While roaming the internets this morning I came across this:
It really made me think, and memories from last february came back. Many key factors from the tragic accident in Montana were the same as we had. We also had a touchy snowpack, were in low angle terrain, and I too triggered an upwards propagation that ultimately fractured way above us and brought half the hillside down. Therefore, I can truly say that this last accident in Montana could very well have been me. I lucked out, and for that I am grateful. I am even more grateful that Andrea and Maria made it out in one (admittedly quite badly beaten up) piece.
Spending all autumn doing skids and wheelies in Spain gave me some time to reflect, both on that specific incident and on life in general. In my naiveness and hurry to get back on the horse I thought that after the first weeks of introspection I had found closure and I had learned my lesson from what happened. It turns out, not very surprising, that there will probably will always be reason to go back to what happened that day and learn new lessons.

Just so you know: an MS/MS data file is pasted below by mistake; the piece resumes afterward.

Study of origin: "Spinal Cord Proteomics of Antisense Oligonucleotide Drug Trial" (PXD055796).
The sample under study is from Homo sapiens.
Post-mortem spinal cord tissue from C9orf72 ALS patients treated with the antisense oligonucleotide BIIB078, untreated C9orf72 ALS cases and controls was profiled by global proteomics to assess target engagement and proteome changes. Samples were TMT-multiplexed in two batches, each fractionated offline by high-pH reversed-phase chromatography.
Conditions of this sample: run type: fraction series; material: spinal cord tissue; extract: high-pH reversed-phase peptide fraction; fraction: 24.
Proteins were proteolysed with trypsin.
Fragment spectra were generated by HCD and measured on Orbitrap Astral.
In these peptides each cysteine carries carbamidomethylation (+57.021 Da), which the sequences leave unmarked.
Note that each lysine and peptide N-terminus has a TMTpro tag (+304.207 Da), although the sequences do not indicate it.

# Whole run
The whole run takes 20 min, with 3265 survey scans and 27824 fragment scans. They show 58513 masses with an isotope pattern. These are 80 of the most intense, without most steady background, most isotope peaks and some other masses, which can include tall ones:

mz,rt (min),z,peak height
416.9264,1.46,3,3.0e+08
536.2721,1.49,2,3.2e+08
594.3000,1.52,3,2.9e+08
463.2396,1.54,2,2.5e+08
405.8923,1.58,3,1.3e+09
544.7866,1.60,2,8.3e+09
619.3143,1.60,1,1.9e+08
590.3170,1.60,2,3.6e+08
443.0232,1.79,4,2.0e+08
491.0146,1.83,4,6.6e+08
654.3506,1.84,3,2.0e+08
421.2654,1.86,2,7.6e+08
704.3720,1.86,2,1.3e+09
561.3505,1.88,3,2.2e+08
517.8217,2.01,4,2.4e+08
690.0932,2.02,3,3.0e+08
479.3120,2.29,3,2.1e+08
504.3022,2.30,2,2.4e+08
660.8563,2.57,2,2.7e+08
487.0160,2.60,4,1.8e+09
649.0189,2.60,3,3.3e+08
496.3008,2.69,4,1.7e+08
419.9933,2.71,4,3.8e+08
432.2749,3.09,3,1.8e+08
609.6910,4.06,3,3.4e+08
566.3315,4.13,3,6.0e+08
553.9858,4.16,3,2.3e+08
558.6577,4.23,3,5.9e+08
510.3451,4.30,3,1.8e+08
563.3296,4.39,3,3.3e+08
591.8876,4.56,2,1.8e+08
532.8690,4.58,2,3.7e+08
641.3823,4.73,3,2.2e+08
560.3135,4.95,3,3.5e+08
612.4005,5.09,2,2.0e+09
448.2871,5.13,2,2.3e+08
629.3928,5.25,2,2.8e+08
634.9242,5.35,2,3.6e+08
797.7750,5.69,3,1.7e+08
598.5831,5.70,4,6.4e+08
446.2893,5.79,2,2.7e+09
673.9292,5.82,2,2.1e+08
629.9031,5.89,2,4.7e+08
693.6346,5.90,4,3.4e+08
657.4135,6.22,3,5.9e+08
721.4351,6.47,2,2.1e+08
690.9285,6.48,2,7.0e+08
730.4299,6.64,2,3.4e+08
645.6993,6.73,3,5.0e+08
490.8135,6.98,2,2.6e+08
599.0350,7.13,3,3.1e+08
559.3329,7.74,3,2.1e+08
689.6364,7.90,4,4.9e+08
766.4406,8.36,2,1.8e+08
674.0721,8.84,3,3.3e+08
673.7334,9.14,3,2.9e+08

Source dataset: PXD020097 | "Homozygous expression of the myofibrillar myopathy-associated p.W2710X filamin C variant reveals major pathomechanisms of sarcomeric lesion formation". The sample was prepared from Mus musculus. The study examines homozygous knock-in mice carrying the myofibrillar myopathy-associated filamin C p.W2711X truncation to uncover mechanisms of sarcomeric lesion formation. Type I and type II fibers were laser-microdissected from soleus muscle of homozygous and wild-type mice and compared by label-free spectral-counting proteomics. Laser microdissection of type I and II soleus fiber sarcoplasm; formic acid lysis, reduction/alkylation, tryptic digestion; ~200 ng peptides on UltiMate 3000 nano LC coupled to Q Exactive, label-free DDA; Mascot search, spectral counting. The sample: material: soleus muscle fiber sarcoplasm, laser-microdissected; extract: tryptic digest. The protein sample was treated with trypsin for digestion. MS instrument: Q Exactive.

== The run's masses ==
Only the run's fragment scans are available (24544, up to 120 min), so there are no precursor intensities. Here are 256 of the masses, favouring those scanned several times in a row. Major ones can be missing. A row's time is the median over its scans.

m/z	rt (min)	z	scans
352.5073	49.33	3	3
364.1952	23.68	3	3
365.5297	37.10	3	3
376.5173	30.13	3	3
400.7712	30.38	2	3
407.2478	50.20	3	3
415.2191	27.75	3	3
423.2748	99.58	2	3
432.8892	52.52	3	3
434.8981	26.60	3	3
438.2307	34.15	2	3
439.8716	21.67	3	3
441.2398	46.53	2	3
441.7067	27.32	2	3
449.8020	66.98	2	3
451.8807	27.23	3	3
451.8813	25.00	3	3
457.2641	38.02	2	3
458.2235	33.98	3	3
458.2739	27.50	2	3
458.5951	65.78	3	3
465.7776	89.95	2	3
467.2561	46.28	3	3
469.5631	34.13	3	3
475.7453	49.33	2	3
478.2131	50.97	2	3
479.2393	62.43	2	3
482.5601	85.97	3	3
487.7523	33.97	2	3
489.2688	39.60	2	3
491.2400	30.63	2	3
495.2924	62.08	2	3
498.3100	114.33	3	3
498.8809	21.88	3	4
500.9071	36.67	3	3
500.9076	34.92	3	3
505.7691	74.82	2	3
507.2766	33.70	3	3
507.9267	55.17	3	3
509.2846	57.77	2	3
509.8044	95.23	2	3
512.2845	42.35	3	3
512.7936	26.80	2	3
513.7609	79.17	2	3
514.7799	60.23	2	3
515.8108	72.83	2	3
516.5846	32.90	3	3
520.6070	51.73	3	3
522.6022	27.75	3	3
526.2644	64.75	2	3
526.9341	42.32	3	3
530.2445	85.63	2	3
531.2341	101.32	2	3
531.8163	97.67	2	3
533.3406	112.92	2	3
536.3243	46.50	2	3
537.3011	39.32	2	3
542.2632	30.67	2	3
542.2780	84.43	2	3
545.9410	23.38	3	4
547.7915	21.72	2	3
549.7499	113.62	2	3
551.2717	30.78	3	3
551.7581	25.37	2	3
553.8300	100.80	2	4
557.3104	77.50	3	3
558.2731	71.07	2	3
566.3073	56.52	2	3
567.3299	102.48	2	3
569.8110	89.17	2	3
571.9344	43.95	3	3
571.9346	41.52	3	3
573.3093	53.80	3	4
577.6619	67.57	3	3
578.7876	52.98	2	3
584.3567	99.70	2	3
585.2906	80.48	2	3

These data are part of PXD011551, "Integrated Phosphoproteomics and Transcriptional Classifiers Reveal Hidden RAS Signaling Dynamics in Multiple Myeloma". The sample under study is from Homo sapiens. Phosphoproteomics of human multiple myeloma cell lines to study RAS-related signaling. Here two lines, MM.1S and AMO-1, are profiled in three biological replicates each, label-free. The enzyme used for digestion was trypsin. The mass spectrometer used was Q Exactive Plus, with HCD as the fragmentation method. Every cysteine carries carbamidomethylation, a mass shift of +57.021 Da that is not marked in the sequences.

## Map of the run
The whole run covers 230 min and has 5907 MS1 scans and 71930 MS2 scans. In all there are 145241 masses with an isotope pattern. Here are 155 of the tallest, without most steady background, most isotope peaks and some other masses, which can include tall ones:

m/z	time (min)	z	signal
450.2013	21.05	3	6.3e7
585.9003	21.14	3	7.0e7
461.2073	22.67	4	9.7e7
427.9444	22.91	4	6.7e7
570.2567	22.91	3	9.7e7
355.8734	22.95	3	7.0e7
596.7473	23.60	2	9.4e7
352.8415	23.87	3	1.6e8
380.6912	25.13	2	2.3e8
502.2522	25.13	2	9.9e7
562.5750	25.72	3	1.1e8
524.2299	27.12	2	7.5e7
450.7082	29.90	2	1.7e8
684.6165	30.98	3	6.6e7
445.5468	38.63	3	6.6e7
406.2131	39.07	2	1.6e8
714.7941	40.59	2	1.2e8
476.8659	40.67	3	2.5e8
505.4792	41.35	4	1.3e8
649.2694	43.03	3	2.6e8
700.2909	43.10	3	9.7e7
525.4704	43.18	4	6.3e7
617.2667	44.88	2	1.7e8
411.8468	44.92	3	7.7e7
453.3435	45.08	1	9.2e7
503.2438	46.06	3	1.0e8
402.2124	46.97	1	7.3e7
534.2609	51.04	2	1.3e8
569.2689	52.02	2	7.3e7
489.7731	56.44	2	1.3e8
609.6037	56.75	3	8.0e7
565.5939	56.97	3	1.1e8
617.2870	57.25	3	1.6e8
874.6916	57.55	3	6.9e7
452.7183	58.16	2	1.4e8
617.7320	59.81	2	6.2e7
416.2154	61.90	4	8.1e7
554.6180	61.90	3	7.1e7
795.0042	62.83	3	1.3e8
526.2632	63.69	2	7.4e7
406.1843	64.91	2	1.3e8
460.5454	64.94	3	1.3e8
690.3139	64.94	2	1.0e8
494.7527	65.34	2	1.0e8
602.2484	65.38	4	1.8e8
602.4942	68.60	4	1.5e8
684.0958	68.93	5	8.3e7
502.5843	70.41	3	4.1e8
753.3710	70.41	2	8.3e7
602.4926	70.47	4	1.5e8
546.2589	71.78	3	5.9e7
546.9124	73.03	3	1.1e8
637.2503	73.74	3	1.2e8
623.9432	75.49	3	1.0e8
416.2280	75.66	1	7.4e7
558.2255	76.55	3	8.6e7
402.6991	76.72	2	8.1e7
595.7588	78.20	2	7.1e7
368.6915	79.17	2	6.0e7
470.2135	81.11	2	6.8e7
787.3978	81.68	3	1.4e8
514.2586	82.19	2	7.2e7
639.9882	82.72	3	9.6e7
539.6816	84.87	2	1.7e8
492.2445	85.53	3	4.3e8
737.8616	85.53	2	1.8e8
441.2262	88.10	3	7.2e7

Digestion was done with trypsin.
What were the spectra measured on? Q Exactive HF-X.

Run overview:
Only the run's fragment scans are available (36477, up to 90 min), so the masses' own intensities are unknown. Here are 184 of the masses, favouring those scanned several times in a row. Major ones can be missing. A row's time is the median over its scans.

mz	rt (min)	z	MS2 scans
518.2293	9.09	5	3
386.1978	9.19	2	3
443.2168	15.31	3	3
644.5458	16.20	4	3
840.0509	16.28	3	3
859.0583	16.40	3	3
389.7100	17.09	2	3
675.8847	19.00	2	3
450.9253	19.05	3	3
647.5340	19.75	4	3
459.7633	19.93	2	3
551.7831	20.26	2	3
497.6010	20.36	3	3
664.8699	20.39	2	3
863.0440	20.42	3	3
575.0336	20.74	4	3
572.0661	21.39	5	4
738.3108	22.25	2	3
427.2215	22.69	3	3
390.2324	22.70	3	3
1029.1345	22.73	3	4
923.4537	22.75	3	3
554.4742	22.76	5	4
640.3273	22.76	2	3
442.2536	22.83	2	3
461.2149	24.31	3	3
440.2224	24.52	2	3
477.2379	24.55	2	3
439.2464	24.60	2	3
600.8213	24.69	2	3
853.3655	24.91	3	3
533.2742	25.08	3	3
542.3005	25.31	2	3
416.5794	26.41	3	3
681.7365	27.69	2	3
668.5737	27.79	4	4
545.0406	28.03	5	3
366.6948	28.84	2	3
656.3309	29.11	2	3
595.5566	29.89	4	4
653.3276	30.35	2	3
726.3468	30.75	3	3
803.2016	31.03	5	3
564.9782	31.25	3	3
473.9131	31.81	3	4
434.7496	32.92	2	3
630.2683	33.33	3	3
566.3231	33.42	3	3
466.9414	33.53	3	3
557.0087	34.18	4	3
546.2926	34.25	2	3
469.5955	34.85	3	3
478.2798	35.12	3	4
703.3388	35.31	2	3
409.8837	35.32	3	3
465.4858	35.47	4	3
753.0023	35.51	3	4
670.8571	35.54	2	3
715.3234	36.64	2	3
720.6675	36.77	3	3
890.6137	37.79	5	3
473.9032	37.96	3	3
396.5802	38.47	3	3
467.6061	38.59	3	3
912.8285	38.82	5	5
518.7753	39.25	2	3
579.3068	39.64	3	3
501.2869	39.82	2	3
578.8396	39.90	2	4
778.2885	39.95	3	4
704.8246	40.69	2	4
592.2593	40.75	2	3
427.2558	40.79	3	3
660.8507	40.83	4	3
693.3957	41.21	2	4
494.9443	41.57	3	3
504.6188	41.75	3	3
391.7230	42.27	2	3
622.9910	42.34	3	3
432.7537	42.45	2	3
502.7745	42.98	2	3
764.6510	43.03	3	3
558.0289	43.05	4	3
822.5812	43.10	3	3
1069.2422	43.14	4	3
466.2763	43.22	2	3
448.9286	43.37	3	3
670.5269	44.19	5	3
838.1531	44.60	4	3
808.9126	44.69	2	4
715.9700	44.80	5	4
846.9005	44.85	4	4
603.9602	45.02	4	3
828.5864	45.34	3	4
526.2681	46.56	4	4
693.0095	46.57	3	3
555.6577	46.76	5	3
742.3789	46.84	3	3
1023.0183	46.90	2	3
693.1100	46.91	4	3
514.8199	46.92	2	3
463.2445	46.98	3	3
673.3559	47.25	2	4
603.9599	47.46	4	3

For now, I have realised that we should not have been where we were, even if I still believe that given our being there, we did most things right until we let our guard down. However, by going on that exploratory mission we put ourselves in an unnecessarily difficult situation, calling upon acute on point observation and decision making. In effect, by going on exploration instead of just heading to known terrain when the snow was touchy and visibility was poor at best, we put all trust in our ability to make the exact right calls in spite of difficult circumstances.
A more conservative approach would have been to head over to more familiar terrain. If we knew every little cliff, dip and rise in our surroundings, our decision making would still be just as crucial, but much easier to execute.
With this in mind, I hope to never forget about that day, when I nearly lost two friends (and myself), and that I will still learn new things from that experience for a long time.
I can only begin to imagine the feeling of shoveling out your touring partner from almost 2m depth after seeing him or her getting swept, and my heart goes out to everyone involved in the accident at Henderson Mountain. I cannot exaggerate my selfish happiness and gratitude that when I was in that situation, my friends and partners Andrea and Maria made it out, thank you so much girls!